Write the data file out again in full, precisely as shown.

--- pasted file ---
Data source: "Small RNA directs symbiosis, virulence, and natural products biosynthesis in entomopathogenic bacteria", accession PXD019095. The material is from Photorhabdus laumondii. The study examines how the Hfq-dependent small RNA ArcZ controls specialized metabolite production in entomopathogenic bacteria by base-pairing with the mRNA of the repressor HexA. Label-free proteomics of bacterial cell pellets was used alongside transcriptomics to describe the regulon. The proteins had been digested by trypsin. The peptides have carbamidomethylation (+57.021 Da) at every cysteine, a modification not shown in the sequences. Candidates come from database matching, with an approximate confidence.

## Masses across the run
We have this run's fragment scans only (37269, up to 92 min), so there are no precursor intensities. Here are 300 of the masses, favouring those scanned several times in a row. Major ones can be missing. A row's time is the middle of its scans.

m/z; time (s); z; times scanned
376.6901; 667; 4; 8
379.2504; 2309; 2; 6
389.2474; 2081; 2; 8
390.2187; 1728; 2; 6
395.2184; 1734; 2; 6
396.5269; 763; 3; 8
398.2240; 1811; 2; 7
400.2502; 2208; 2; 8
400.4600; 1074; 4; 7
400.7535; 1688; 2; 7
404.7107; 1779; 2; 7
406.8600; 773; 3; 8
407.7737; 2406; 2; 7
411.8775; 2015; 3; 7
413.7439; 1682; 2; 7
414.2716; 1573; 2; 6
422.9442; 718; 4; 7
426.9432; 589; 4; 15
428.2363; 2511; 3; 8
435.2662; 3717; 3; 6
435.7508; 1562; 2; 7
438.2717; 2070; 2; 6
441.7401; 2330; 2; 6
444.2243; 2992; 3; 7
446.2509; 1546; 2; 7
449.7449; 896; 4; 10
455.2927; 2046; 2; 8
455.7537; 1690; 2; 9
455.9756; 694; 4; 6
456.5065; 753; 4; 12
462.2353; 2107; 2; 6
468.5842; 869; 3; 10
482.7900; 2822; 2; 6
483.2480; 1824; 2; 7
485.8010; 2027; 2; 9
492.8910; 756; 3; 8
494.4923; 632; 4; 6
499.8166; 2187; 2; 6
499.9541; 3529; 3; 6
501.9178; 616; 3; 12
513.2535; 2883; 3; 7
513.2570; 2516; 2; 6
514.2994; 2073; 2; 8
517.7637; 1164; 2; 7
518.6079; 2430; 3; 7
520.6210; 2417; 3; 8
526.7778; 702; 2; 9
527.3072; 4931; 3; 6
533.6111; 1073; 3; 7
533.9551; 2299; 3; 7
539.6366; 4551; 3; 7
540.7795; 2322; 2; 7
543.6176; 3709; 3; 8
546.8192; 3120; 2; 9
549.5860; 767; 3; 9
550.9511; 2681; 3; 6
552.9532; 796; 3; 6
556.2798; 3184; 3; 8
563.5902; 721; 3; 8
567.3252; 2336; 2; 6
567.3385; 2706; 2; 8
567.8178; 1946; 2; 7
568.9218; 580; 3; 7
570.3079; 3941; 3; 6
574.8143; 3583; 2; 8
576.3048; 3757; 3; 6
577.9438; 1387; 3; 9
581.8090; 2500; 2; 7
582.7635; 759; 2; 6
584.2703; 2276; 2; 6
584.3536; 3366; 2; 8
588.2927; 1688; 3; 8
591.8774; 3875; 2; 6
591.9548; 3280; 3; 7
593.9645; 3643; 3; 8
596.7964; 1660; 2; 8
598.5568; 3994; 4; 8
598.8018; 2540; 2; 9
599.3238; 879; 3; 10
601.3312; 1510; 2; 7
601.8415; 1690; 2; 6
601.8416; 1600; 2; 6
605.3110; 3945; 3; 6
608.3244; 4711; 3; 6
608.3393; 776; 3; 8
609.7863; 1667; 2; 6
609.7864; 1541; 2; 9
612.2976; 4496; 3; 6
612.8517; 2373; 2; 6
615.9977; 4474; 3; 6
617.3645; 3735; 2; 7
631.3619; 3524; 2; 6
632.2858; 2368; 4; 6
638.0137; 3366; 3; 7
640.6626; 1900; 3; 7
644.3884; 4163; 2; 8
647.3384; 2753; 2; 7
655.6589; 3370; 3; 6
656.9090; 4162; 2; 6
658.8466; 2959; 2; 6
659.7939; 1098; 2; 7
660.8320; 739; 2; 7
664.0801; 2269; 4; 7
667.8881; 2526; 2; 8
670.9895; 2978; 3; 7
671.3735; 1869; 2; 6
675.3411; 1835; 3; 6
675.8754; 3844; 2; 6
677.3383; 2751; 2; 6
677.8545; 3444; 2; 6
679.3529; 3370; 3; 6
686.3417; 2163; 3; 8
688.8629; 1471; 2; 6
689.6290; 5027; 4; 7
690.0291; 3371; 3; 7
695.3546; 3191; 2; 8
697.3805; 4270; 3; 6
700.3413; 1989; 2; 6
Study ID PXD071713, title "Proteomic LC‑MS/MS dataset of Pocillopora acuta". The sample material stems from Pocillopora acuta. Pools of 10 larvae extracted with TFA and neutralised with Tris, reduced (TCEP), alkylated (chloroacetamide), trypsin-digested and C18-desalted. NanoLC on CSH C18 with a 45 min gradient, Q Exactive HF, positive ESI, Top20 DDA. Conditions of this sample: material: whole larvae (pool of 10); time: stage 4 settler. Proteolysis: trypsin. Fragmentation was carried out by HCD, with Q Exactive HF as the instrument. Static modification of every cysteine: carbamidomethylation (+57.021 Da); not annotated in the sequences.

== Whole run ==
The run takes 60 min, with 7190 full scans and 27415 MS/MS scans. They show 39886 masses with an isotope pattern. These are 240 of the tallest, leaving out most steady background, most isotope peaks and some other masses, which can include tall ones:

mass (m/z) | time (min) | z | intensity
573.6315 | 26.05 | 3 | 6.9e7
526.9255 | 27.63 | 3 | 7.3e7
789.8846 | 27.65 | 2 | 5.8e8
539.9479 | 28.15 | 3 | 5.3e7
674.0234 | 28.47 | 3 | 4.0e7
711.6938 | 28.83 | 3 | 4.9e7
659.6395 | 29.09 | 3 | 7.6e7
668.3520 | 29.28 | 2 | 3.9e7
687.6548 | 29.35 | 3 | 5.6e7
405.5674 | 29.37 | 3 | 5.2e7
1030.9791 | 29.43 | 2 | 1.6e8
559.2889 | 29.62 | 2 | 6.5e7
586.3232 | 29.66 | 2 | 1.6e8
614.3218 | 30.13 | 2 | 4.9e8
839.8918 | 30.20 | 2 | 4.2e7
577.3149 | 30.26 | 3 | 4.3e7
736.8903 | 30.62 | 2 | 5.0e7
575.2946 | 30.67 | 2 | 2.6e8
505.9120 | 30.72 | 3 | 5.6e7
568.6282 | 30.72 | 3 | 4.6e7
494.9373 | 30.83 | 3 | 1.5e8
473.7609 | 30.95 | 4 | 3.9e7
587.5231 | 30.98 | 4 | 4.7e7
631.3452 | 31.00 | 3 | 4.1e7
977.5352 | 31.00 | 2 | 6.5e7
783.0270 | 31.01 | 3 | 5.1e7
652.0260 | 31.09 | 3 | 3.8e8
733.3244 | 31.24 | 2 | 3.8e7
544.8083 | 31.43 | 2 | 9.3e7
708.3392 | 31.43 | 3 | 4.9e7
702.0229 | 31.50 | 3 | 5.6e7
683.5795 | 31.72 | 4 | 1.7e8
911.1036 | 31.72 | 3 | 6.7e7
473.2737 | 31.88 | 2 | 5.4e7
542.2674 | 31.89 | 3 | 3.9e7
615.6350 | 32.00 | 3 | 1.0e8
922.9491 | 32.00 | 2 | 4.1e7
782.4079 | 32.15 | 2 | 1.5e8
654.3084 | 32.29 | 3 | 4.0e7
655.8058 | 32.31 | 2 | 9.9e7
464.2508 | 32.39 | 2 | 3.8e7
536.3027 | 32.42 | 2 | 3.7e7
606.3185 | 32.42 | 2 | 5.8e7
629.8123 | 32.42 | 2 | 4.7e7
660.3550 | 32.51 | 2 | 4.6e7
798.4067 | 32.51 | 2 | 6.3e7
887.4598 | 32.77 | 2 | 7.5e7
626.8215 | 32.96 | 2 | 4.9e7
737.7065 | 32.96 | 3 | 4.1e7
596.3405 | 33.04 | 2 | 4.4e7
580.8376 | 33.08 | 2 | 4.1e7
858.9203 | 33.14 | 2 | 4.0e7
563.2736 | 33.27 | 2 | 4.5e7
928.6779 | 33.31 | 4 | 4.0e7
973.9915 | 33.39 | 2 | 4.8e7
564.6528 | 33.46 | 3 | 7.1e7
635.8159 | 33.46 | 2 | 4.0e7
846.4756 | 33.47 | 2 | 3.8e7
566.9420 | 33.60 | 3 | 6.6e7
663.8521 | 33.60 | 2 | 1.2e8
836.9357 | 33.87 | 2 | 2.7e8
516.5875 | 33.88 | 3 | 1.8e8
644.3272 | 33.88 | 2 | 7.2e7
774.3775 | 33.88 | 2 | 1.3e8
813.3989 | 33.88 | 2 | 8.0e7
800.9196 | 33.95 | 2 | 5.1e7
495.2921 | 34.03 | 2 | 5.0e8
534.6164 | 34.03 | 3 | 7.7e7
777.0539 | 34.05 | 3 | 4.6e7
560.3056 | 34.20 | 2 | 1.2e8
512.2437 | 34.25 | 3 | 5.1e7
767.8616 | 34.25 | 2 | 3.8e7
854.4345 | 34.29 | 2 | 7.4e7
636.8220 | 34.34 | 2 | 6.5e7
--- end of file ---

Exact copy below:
Data source: "Small RNA directs symbiosis, virulence, and natural products biosynthesis in entomopathogenic bacteria", accession PXD019095. The material is from Photorhabdus laumondii. The study examines how the Hfq-dependent small RNA ArcZ controls specialized metabolite production in entomopathogenic bacteria by base-pairing with the mRNA of the repressor HexA. Label-free proteomics of bacterial cell pellets was used alongside transcriptomics to describe the regulon. The proteins had been digested by trypsin. The peptides have carbamidomethylation (+57.021 Da) at every cysteine, a modification not shown in the sequences. Candidates come from database matching, with an approximate confidence.

## Masses across the run
We have this run's fragment scans only (37269, up to 92 min), so there are no precursor intensities. Here are 300 of the masses, favouring those scanned several times in a row. Major ones can be missing. A row's time is the middle of its scans.

m/z; time (s); z; times scanned
376.6901; 667; 4; 8
379.2504; 2309; 2; 6
389.2474; 2081; 2; 8
390.2187; 1728; 2; 6
395.2184; 1734; 2; 6
396.5269; 763; 3; 8
398.2240; 1811; 2; 7
400.2502; 2208; 2; 8
400.4600; 1074; 4; 7
400.7535; 1688; 2; 7
404.7107; 1779; 2; 7
406.8600; 773; 3; 8
407.7737; 2406; 2; 7
411.8775; 2015; 3; 7
413.7439; 1682; 2; 7
414.2716; 1573; 2; 6
422.9442; 718; 4; 7
426.9432; 589; 4; 15
428.2363; 2511; 3; 8
435.2662; 3717; 3; 6
435.7508; 1562; 2; 7
438.2717; 2070; 2; 6
441.7401; 2330; 2; 6
444.2243; 2992; 3; 7
446.2509; 1546; 2; 7
449.7449; 896; 4; 10
455.2927; 2046; 2; 8
455.7537; 1690; 2; 9
455.9756; 694; 4; 6
456.5065; 753; 4; 12
462.2353; 2107; 2; 6
468.5842; 869; 3; 10
482.7900; 2822; 2; 6
483.2480; 1824; 2; 7
485.8010; 2027; 2; 9
492.8910; 756; 3; 8
494.4923; 632; 4; 6
499.8166; 2187; 2; 6
499.9541; 3529; 3; 6
501.9178; 616; 3; 12
513.2535; 2883; 3; 7
513.2570; 2516; 2; 6
514.2994; 2073; 2; 8
517.7637; 1164; 2; 7
518.6079; 2430; 3; 7
520.6210; 2417; 3; 8
526.7778; 702; 2; 9
527.3072; 4931; 3; 6
533.6111; 1073; 3; 7
533.9551; 2299; 3; 7
539.6366; 4551; 3; 7
540.7795; 2322; 2; 7
543.6176; 3709; 3; 8
546.8192; 3120; 2; 9
549.5860; 767; 3; 9
550.9511; 2681; 3; 6
552.9532; 796; 3; 6
556.2798; 3184; 3; 8
563.5902; 721; 3; 8
567.3252; 2336; 2; 6
567.3385; 2706; 2; 8
567.8178; 1946; 2; 7
568.9218; 580; 3; 7
570.3079; 3941; 3; 6
574.8143; 3583; 2; 8
576.3048; 3757; 3; 6
577.9438; 1387; 3; 9
581.8090; 2500; 2; 7
582.7635; 759; 2; 6
584.2703; 2276; 2; 6
584.3536; 3366; 2; 8
588.2927; 1688; 3; 8
591.8774; 3875; 2; 6
591.9548; 3280; 3; 7
593.9645; 3643; 3; 8
596.7964; 1660; 2; 8
598.5568; 3994; 4; 8
598.8018; 2540; 2; 9
599.3238; 879; 3; 10
601.3312; 1510; 2; 7
601.8415; 1690; 2; 6
601.8416; 1600; 2; 6
605.3110; 3945; 3; 6
608.3244; 4711; 3; 6
608.3393; 776; 3; 8
609.7863; 1667; 2; 6
609.7864; 1541; 2; 9
612.2976; 4496; 3; 6
612.8517; 2373; 2; 6
615.9977; 4474; 3; 6
617.3645; 3735; 2; 7
631.3619; 3524; 2; 6
632.2858; 2368; 4; 6
638.0137; 3366; 3; 7
640.6626; 1900; 3; 7
644.3884; 4163; 2; 8
647.3384; 2753; 2; 7
655.6589; 3370; 3; 6
656.9090; 4162; 2; 6
658.8466; 2959; 2; 6
659.7939; 1098; 2; 7
660.8320; 739; 2; 7
664.0801; 2269; 4; 7
667.8881; 2526; 2; 8
670.9895; 2978; 3; 7
671.3735; 1869; 2; 6
675.3411; 1835; 3; 6
675.8754; 3844; 2; 6
677.3383; 2751; 2; 6
677.8545; 3444; 2; 6
679.3529; 3370; 3; 6
686.3417; 2163; 3; 8
688.8629; 1471; 2; 6
689.6290; 5027; 4; 7
690.0291; 3371; 3; 7
695.3546; 3191; 2; 8
697.3805; 4270; 3; 6
700.3413; 1989; 2; 6
Study ID PXD071713, title "Proteomic LC‑MS/MS dataset of Pocillopora acuta". The sample material stems from Pocillopora acuta. Pools of 10 larvae extracted with TFA and neutralised with Tris, reduced (TCEP), alkylated (chloroacetamide), trypsin-digested and C18-desalted. NanoLC on CSH C18 with a 45 min gradient, Q Exactive HF, positive ESI, Top20 DDA. Conditions of this sample: material: whole larvae (pool of 10); time: stage 4 settler. Proteolysis: trypsin. Fragmentation was carried out by HCD, with Q Exactive HF as the instrument. Static modification of every cysteine: carbamidomethylation (+57.021 Da); not annotated in the sequences.

== Whole run ==
The run takes 60 min, with 7190 full scans and 27415 MS/MS scans. They show 39886 masses with an isotope pattern. These are 240 of the tallest, leaving out most steady background, most isotope peaks and some other masses, which can include tall ones:

mass (m/z) | time (min) | z | intensity
573.6315 | 26.05 | 3 | 6.9e7
526.9255 | 27.63 | 3 | 7.3e7
789.8846 | 27.65 | 2 | 5.8e8
539.9479 | 28.15 | 3 | 5.3e7
674.0234 | 28.47 | 3 | 4.0e7
711.6938 | 28.83 | 3 | 4.9e7
659.6395 | 29.09 | 3 | 7.6e7
668.3520 | 29.28 | 2 | 3.9e7
687.6548 | 29.35 | 3 | 5.6e7
405.5674 | 29.37 | 3 | 5.2e7
1030.9791 | 29.43 | 2 | 1.6e8
559.2889 | 29.62 | 2 | 6.5e7
586.3232 | 29.66 | 2 | 1.6e8
614.3218 | 30.13 | 2 | 4.9e8
839.8918 | 30.20 | 2 | 4.2e7
577.3149 | 30.26 | 3 | 4.3e7
736.8903 | 30.62 | 2 | 5.0e7
575.2946 | 30.67 | 2 | 2.6e8
505.9120 | 30.72 | 3 | 5.6e7
568.6282 | 30.72 | 3 | 4.6e7
494.9373 | 30.83 | 3 | 1.5e8
473.7609 | 30.95 | 4 | 3.9e7
587.5231 | 30.98 | 4 | 4.7e7
631.3452 | 31.00 | 3 | 4.1e7
977.5352 | 31.00 | 2 | 6.5e7
783.0270 | 31.01 | 3 | 5.1e7
652.0260 | 31.09 | 3 | 3.8e8
733.3244 | 31.24 | 2 | 3.8e7
544.8083 | 31.43 | 2 | 9.3e7
708.3392 | 31.43 | 3 | 4.9e7
702.0229 | 31.50 | 3 | 5.6e7
683.5795 | 31.72 | 4 | 1.7e8
911.1036 | 31.72 | 3 | 6.7e7
473.2737 | 31.88 | 2 | 5.4e7
542.2674 | 31.89 | 3 | 3.9e7
615.6350 | 32.00 | 3 | 1.0e8
922.9491 | 32.00 | 2 | 4.1e7
782.4079 | 32.15 | 2 | 1.5e8
654.3084 | 32.29 | 3 | 4.0e7
655.8058 | 32.31 | 2 | 9.9e7
464.2508 | 32.39 | 2 | 3.8e7
536.3027 | 32.42 | 2 | 3.7e7
606.3185 | 32.42 | 2 | 5.8e7
629.8123 | 32.42 | 2 | 4.7e7
660.3550 | 32.51 | 2 | 4.6e7
798.4067 | 32.51 | 2 | 6.3e7
887.4598 | 32.77 | 2 | 7.5e7
626.8215 | 32.96 | 2 | 4.9e7
737.7065 | 32.96 | 3 | 4.1e7
596.3405 | 33.04 | 2 | 4.4e7
580.8376 | 33.08 | 2 | 4.1e7
858.9203 | 33.14 | 2 | 4.0e7
563.2736 | 33.27 | 2 | 4.5e7
928.6779 | 33.31 | 4 | 4.0e7
973.9915 | 33.39 | 2 | 4.8e7
564.6528 | 33.46 | 3 | 7.1e7
635.8159 | 33.46 | 2 | 4.0e7
846.4756 | 33.47 | 2 | 3.8e7
566.9420 | 33.60 | 3 | 6.6e7
663.8521 | 33.60 | 2 | 1.2e8
836.9357 | 33.87 | 2 | 2.7e8
516.5875 | 33.88 | 3 | 1.8e8
644.3272 | 33.88 | 2 | 7.2e7
774.3775 | 33.88 | 2 | 1.3e8
813.3989 | 33.88 | 2 | 8.0e7
800.9196 | 33.95 | 2 | 5.1e7
495.2921 | 34.03 | 2 | 5.0e8
534.6164 | 34.03 | 3 | 7.7e7
777.0539 | 34.05 | 3 | 4.6e7
560.3056 | 34.20 | 2 | 1.2e8
512.2437 | 34.25 | 3 | 5.1e7
767.8616 | 34.25 | 2 | 3.8e7
854.4345 | 34.29 | 2 | 7.4e7
636.8220 | 34.34 | 2 | 6.5e7